verb (used with object), re·told [ree-tohld] /riˈtoʊld/, re·tell·ing.

to tell (a story, tale, etc.) over again or in a new way: It’s Sleeping Beauty retold with a different twist.

Origin of retell Unabridged Based on the Random House Unabridged Dictionary, © Random House, Inc. 2019

Examples from the Web for retell

Contemporary Examples of retell

  • Of course, the only reason we retell the story is precisely the data did corroborate Einstein's theory.

    The Daily Beast logo
    How Do We Know a Theory is Correct?

    David Frum

    April 18, 2013

  • The Eichmann trial was as an opportunity to retell the story of the Holocaust to Israelis—and to the world.

    The Daily Beast logo
    New York Needs a Terror Trial

    Karen Greenberg

    February 12, 2010

Historical Examples of retell

  • Jake disappeared to tell and retell the tale to any one who cared to listen.

    Elder Conklin

    Frank Harris

  • Consider that it has done so, and amend the tale should you ever retell it.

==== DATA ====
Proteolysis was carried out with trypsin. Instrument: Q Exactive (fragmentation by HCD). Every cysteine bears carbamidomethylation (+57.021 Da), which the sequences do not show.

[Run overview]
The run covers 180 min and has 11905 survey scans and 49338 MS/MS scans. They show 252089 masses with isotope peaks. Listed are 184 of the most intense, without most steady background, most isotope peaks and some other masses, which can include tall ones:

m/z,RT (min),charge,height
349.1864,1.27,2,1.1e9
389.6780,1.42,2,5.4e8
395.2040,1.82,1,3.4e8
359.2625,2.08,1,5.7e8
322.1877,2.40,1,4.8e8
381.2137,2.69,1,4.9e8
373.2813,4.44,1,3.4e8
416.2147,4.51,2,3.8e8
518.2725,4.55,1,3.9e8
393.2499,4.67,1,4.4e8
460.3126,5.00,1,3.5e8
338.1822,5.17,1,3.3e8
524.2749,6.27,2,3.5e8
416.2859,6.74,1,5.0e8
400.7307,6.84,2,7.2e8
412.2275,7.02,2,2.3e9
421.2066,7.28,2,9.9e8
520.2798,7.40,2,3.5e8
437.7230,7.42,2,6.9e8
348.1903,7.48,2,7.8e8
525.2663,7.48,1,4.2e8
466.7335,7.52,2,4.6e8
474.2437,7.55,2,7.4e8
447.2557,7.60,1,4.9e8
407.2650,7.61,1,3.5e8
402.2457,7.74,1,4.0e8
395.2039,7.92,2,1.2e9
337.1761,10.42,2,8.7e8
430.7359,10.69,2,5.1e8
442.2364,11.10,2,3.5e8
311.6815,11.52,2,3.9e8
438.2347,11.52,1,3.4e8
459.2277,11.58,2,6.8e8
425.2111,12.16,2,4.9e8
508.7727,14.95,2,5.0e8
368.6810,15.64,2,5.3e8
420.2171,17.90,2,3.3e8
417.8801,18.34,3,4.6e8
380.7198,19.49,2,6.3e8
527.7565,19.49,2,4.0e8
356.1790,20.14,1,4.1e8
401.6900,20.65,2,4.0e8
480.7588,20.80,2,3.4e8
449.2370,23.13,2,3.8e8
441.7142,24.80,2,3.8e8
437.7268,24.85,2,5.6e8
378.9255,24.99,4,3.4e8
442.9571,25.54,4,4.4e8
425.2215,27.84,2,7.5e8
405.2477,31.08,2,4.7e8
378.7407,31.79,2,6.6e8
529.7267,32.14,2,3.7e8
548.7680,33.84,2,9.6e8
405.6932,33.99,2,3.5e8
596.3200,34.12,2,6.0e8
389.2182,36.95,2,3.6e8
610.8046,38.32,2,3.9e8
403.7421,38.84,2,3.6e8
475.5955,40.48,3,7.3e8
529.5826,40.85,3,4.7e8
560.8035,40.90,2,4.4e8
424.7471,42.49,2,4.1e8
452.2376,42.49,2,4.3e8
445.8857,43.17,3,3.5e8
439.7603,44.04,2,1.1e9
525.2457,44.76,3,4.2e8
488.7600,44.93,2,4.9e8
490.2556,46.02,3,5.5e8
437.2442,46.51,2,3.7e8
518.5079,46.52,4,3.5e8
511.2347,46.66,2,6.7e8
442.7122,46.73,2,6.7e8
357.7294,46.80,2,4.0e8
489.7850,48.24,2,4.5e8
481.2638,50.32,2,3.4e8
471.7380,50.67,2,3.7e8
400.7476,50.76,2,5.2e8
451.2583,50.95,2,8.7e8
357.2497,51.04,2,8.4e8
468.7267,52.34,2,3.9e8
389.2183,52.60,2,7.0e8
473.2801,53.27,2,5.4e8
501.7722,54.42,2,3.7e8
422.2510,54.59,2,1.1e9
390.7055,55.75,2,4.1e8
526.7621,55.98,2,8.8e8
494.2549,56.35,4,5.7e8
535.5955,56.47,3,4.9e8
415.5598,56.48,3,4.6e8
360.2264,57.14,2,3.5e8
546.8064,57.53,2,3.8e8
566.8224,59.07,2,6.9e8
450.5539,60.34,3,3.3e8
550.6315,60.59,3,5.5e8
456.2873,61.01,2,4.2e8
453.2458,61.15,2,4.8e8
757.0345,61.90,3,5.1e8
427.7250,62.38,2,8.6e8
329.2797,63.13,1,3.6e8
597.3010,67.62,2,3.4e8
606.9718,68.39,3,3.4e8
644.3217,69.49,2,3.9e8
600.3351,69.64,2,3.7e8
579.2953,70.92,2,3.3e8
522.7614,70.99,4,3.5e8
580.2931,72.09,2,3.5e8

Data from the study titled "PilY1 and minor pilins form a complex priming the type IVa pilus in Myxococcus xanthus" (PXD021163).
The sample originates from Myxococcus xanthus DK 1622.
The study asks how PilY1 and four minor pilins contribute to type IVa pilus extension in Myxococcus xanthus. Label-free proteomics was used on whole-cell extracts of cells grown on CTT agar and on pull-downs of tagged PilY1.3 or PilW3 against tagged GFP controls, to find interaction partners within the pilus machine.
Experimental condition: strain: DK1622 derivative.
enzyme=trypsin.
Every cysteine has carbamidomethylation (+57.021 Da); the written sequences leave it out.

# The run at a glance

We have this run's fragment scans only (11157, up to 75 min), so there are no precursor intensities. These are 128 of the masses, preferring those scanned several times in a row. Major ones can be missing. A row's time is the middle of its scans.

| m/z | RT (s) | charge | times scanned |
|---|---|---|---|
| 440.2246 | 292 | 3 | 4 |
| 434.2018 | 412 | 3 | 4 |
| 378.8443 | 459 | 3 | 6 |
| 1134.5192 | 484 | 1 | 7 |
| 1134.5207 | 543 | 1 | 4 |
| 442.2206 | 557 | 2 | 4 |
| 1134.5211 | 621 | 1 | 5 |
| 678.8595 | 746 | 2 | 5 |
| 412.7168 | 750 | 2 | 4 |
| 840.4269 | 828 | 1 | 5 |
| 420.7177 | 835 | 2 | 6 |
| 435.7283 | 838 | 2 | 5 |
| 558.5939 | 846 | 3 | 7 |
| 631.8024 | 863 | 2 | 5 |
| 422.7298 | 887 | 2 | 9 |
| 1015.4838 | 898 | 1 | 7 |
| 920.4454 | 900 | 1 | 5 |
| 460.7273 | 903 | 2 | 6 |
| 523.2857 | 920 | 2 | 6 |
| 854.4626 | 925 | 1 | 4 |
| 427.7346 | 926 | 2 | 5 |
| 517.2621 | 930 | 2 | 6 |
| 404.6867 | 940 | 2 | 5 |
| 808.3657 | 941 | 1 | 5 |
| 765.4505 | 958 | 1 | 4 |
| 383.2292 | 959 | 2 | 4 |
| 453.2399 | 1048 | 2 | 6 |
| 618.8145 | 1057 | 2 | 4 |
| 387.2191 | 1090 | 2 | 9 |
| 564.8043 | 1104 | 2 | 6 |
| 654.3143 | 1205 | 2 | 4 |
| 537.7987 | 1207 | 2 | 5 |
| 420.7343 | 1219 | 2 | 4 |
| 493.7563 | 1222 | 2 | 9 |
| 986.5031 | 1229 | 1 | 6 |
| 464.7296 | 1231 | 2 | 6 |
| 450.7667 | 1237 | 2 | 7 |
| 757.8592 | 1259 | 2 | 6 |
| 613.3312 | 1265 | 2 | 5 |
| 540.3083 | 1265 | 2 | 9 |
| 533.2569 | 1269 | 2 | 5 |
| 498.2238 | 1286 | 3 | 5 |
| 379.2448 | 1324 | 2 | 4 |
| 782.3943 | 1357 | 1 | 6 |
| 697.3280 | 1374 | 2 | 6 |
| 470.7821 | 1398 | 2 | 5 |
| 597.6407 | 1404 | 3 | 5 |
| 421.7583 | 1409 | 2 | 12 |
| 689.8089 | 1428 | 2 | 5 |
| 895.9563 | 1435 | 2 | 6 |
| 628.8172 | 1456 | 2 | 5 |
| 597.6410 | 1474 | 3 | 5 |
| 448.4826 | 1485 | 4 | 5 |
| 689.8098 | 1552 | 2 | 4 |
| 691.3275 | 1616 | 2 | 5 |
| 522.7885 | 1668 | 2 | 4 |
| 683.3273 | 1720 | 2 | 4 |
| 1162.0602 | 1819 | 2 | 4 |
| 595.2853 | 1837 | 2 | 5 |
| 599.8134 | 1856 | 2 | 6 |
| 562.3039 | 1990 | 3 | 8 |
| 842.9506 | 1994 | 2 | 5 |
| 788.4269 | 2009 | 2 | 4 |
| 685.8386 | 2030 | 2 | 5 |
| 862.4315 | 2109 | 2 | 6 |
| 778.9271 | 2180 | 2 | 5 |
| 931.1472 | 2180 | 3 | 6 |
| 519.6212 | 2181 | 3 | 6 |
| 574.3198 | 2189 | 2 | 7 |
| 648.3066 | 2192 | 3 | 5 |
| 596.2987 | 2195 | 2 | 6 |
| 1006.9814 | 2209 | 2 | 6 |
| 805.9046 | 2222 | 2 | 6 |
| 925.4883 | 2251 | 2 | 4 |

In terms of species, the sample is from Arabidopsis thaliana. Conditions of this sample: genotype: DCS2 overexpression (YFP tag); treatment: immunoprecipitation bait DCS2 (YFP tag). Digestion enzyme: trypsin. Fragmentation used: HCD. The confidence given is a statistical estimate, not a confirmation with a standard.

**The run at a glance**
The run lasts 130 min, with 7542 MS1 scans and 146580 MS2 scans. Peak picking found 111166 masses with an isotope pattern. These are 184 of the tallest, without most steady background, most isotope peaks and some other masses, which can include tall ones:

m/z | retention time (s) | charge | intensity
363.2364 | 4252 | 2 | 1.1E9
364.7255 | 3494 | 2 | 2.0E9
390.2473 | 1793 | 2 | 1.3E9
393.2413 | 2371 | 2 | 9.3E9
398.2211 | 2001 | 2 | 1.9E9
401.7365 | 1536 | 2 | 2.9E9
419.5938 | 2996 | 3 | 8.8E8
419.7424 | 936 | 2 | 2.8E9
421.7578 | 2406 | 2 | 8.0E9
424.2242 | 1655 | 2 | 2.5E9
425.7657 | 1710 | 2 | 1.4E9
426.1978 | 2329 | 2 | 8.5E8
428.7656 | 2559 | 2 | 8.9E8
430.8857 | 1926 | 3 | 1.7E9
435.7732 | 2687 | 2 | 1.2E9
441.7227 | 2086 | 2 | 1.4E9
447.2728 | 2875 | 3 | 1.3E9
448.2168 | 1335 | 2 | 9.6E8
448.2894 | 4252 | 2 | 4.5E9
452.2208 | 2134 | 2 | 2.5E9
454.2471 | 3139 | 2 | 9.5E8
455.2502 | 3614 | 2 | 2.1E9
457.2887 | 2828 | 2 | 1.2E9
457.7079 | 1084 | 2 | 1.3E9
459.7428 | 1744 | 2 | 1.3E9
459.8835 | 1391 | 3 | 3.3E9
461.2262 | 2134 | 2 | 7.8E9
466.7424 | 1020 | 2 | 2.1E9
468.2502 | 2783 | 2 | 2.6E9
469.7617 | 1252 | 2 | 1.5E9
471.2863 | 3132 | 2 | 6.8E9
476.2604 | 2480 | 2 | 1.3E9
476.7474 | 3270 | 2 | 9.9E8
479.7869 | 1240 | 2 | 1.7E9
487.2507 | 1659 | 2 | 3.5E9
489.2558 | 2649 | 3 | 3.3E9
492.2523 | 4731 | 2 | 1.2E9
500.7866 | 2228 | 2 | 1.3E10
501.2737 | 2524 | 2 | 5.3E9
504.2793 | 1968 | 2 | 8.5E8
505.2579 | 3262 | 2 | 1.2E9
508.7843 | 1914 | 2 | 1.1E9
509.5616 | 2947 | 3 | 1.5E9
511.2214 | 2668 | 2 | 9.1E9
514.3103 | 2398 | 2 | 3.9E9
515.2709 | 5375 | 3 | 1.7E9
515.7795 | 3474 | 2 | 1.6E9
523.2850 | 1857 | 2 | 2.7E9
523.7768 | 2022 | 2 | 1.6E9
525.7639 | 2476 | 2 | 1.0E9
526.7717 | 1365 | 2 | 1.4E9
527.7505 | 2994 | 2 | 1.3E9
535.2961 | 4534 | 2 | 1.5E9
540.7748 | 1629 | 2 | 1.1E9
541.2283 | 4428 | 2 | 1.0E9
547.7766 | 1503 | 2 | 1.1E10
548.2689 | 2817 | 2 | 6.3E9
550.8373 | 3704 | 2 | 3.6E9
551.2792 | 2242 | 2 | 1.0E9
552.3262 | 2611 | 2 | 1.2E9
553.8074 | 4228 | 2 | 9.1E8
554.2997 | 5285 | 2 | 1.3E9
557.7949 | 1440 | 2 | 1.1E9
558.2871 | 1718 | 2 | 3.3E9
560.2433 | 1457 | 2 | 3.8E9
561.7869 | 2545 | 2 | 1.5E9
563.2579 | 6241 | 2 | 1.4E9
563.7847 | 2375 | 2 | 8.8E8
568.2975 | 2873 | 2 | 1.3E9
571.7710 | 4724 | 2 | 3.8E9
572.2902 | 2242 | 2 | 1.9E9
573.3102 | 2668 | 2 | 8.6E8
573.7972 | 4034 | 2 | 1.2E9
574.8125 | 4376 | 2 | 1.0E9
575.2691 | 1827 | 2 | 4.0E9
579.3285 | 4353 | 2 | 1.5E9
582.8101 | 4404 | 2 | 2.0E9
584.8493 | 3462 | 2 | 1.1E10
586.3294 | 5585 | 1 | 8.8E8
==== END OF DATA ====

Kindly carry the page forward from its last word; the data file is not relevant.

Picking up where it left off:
When Ghost Meets Ghost

    William Frend De Morgan

  • There I saw things which he who thence descends has not the knowledge or power to retell.


    Philip H. Wicksteed

  • No need to retell the tale of his long and harrowing fight for health.

    Charles Sumner Centenary

    Archibald H. Grimke

  • Be careful that you make the material your own before attempting to retell it.

    Business English

    Rose Buhlig

British Dictionary definitions for retell


verb -tells, -telling or -told (tr)

to relate (a story, etc) again or differently
Collins English Dictionary - Complete & Unabridged 2012 Digital Edition © William Collins Sons & Co. Ltd. 1979, 1986 © HarperCollins Publishers 1998, 2000, 2003, 2005, 2006, 2007, 2009, 2012

Word Origin and History for retell

1590s, from re- "back, again" + tell (v.). Related: Retold; retelling.

Online Etymology Dictionary, © 2010 Douglas Harper